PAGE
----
Presently, marijuana is legal in 26 states and the District of Columbia. Other states, such as Virginia, enacted laws decades ago allowing for the possession of marijuana if individuals received prescriptions from doctors. Federal law, however, prohibits doctors from prescribing marijuana, rendering those laws invalid. Doctors can only write a recommendation for medical marijuana, which is different than a prescription, which leaves me asking how does this help those who reside in states like Virginia? It’s a potentially deadly catch 22. And who pays the ultimate price—patients and their families.
Sometimes, life matters more than the law.
Misuse of Terms
Part of the problem surrounding marijuana is the frequent misuse of terms. Marijuana refers to the dried leaves, flowers, stems, and seeds of the hemp plant, which is known scientifically as Cannabis sativa. Hemp contains cannabinoids like Tetrahydrocannabinol (THC) and Cannabidiol (CBD) the chemical compounds secreted by cannabis flowers that provide relief from pain, nausea, anxiety, and inflammation. They perform medical magic by imitating compounds our bodies naturally produce, called endocannabinoids, which activate to maintain internal stability and health.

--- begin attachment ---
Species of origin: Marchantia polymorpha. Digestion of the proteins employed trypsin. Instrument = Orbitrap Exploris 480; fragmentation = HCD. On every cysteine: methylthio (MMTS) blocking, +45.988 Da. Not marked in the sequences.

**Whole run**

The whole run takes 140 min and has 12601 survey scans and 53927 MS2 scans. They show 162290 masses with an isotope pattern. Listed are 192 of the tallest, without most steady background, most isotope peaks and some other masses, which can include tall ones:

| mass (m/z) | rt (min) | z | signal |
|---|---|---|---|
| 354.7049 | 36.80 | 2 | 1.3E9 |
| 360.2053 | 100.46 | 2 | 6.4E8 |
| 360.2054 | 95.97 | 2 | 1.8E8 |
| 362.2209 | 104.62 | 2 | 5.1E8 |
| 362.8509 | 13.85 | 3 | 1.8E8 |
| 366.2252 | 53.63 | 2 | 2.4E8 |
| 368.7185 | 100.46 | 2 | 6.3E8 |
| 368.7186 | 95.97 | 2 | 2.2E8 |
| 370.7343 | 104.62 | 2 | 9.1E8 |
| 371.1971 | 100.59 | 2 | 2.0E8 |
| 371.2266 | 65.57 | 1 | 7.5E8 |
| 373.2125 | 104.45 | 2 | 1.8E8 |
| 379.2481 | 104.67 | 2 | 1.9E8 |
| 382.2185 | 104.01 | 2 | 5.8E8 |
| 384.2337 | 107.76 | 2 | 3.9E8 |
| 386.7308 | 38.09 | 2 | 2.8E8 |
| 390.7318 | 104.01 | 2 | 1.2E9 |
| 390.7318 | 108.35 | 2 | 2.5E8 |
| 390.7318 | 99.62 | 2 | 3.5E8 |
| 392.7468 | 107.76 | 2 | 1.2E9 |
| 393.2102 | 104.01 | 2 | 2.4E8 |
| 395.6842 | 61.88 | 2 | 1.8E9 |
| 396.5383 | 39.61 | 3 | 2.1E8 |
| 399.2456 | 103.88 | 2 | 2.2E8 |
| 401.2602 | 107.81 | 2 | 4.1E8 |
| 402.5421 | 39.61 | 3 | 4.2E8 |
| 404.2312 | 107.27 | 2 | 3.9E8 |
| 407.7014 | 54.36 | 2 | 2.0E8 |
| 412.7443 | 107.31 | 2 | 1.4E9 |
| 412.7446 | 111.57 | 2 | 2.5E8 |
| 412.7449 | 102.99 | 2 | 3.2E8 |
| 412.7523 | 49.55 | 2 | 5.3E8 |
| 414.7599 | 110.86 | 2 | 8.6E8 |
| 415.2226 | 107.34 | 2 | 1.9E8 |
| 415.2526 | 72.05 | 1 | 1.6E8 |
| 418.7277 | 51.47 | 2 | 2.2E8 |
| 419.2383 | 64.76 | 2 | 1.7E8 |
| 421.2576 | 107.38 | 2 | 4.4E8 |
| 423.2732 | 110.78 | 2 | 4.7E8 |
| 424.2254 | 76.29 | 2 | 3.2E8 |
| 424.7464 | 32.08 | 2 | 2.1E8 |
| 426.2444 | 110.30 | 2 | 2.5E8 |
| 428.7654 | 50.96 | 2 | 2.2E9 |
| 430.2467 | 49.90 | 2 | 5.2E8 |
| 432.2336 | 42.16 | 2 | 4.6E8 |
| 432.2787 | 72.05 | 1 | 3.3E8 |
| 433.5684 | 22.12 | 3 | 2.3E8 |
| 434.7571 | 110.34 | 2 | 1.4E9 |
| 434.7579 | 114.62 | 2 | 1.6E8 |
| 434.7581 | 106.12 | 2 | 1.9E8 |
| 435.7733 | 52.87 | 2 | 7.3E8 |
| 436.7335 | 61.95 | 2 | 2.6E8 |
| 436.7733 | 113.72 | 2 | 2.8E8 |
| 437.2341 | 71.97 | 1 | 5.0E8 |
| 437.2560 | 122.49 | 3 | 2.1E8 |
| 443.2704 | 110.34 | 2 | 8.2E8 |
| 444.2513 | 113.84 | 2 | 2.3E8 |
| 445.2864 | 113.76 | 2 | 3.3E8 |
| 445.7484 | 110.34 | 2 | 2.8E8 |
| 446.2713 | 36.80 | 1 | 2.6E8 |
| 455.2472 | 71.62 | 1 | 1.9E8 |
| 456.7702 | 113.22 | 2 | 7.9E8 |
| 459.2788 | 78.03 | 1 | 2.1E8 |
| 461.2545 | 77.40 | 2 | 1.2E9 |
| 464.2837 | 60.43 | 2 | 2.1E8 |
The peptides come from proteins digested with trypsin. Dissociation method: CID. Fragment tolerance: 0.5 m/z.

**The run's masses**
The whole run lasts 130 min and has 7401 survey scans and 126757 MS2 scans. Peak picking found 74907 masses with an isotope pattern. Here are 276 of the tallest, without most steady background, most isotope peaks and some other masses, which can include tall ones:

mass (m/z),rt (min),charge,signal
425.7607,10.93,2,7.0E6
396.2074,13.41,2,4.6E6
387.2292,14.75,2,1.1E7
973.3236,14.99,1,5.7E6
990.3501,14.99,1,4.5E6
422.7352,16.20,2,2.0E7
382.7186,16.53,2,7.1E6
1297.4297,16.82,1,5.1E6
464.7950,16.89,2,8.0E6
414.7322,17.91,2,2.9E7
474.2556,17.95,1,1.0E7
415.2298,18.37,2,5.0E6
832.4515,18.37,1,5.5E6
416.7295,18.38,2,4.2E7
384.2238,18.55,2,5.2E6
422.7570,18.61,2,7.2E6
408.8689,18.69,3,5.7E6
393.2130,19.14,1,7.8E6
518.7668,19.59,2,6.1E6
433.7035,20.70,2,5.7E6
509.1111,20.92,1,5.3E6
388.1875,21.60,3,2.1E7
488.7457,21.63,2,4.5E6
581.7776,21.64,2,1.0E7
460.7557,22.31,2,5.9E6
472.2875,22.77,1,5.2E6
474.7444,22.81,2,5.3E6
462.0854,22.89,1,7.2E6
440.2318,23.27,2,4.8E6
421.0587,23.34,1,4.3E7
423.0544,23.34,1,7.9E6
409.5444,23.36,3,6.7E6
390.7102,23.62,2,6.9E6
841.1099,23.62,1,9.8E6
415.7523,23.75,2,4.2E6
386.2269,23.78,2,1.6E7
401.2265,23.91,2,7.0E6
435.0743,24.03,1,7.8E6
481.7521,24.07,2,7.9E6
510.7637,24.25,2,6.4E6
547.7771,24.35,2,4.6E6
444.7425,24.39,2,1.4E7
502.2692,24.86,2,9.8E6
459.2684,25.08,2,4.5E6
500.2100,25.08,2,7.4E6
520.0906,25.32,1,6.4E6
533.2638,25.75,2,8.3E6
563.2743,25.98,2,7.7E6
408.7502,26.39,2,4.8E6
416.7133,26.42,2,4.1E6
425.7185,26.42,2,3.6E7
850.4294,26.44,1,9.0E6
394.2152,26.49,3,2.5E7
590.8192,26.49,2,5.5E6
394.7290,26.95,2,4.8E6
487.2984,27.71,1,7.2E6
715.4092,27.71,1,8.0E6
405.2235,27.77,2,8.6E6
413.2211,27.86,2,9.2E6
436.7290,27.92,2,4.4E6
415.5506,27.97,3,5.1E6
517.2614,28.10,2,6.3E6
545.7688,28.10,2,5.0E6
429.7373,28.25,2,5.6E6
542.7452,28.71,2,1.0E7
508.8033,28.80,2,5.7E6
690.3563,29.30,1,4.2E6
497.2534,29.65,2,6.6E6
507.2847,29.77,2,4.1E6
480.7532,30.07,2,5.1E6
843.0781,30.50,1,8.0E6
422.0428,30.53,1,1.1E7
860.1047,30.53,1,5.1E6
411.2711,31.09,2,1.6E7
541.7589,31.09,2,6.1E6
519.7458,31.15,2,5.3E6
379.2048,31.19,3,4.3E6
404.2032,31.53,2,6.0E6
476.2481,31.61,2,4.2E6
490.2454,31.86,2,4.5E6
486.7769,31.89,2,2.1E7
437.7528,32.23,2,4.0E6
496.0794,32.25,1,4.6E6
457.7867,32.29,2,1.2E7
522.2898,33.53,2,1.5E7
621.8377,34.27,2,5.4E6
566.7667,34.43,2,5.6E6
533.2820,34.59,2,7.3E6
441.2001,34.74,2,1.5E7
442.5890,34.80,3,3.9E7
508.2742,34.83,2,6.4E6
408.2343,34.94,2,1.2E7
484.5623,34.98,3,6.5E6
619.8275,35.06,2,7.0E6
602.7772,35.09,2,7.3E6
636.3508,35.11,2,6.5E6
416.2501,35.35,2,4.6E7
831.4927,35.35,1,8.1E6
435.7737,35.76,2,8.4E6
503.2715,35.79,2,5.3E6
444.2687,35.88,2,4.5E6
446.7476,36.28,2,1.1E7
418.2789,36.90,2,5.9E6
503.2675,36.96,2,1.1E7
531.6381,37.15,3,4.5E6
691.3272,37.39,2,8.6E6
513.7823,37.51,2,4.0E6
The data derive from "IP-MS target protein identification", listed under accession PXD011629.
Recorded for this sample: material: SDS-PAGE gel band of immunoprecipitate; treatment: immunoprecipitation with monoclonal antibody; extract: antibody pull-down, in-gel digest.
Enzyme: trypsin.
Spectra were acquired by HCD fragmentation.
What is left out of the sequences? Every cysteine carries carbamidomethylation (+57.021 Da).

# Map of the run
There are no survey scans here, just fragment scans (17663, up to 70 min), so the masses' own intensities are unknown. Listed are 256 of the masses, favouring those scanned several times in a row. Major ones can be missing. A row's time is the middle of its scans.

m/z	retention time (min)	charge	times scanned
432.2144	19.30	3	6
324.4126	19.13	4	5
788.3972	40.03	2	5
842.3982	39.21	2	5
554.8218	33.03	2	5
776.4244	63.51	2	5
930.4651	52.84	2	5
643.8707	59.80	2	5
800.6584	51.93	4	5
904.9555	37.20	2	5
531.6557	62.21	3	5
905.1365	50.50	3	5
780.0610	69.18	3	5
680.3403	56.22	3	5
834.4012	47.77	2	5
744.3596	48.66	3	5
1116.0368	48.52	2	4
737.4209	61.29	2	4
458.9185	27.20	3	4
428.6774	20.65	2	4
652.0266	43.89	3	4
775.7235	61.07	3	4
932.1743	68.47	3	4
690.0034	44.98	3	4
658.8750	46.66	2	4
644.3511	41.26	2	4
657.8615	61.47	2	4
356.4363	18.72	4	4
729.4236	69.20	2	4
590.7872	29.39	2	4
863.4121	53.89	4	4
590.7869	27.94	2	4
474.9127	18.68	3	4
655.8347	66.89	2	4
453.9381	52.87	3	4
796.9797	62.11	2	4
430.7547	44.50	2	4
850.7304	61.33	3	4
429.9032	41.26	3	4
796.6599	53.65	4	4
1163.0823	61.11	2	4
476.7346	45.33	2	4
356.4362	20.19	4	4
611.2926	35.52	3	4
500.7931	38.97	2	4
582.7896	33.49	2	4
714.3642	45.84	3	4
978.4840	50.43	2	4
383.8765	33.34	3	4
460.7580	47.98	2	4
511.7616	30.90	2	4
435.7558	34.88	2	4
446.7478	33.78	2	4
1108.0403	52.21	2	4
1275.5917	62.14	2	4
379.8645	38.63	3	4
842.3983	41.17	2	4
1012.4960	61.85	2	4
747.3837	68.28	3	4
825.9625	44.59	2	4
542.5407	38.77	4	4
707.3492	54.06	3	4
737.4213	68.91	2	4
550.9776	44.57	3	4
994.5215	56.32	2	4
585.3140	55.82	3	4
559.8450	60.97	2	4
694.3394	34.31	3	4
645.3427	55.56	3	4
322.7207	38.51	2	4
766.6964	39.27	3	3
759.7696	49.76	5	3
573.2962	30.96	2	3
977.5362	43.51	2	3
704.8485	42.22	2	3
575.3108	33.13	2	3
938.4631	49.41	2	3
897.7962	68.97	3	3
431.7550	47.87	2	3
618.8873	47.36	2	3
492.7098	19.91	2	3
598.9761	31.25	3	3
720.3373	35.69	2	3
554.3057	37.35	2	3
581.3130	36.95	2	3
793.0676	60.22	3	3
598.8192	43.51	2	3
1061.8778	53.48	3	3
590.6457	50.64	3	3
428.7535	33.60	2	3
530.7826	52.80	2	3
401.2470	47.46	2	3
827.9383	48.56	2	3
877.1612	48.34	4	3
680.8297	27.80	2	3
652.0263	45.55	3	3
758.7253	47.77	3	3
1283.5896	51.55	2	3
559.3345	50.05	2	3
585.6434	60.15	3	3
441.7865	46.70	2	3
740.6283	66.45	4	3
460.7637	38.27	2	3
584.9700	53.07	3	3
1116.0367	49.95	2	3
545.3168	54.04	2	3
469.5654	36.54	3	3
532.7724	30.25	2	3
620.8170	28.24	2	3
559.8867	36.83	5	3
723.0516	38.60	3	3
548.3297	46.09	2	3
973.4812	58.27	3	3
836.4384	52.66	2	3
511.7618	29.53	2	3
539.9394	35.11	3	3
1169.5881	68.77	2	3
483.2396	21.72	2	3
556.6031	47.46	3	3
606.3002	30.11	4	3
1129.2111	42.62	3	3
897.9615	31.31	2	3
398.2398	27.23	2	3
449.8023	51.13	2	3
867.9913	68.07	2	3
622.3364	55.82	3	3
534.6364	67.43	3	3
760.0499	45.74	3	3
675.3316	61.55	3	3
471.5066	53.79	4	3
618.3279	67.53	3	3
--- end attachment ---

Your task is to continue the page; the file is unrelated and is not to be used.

In practical terms, “hemp” is used to describe the food and fiber variety of the cannabis plant, and “marijuana” is cannabis that’s grown to enhance the THC chemicals that make you feel high. Like THC, CBD is a single cannabinoid found among the over 100 other cannabinoids in cannabis. Unlike THC, however, cannabidiol is non-psychoactive.
The FDA has said that products labeled as "CBD" cannot be legally sold across state lines in the United States due to evolving medical regulations and quality concerns.
So, if cannabis is illegal in much of the U.S., and some of its components are strictly regulated, how can one safely get access to the medical benefits of this plant?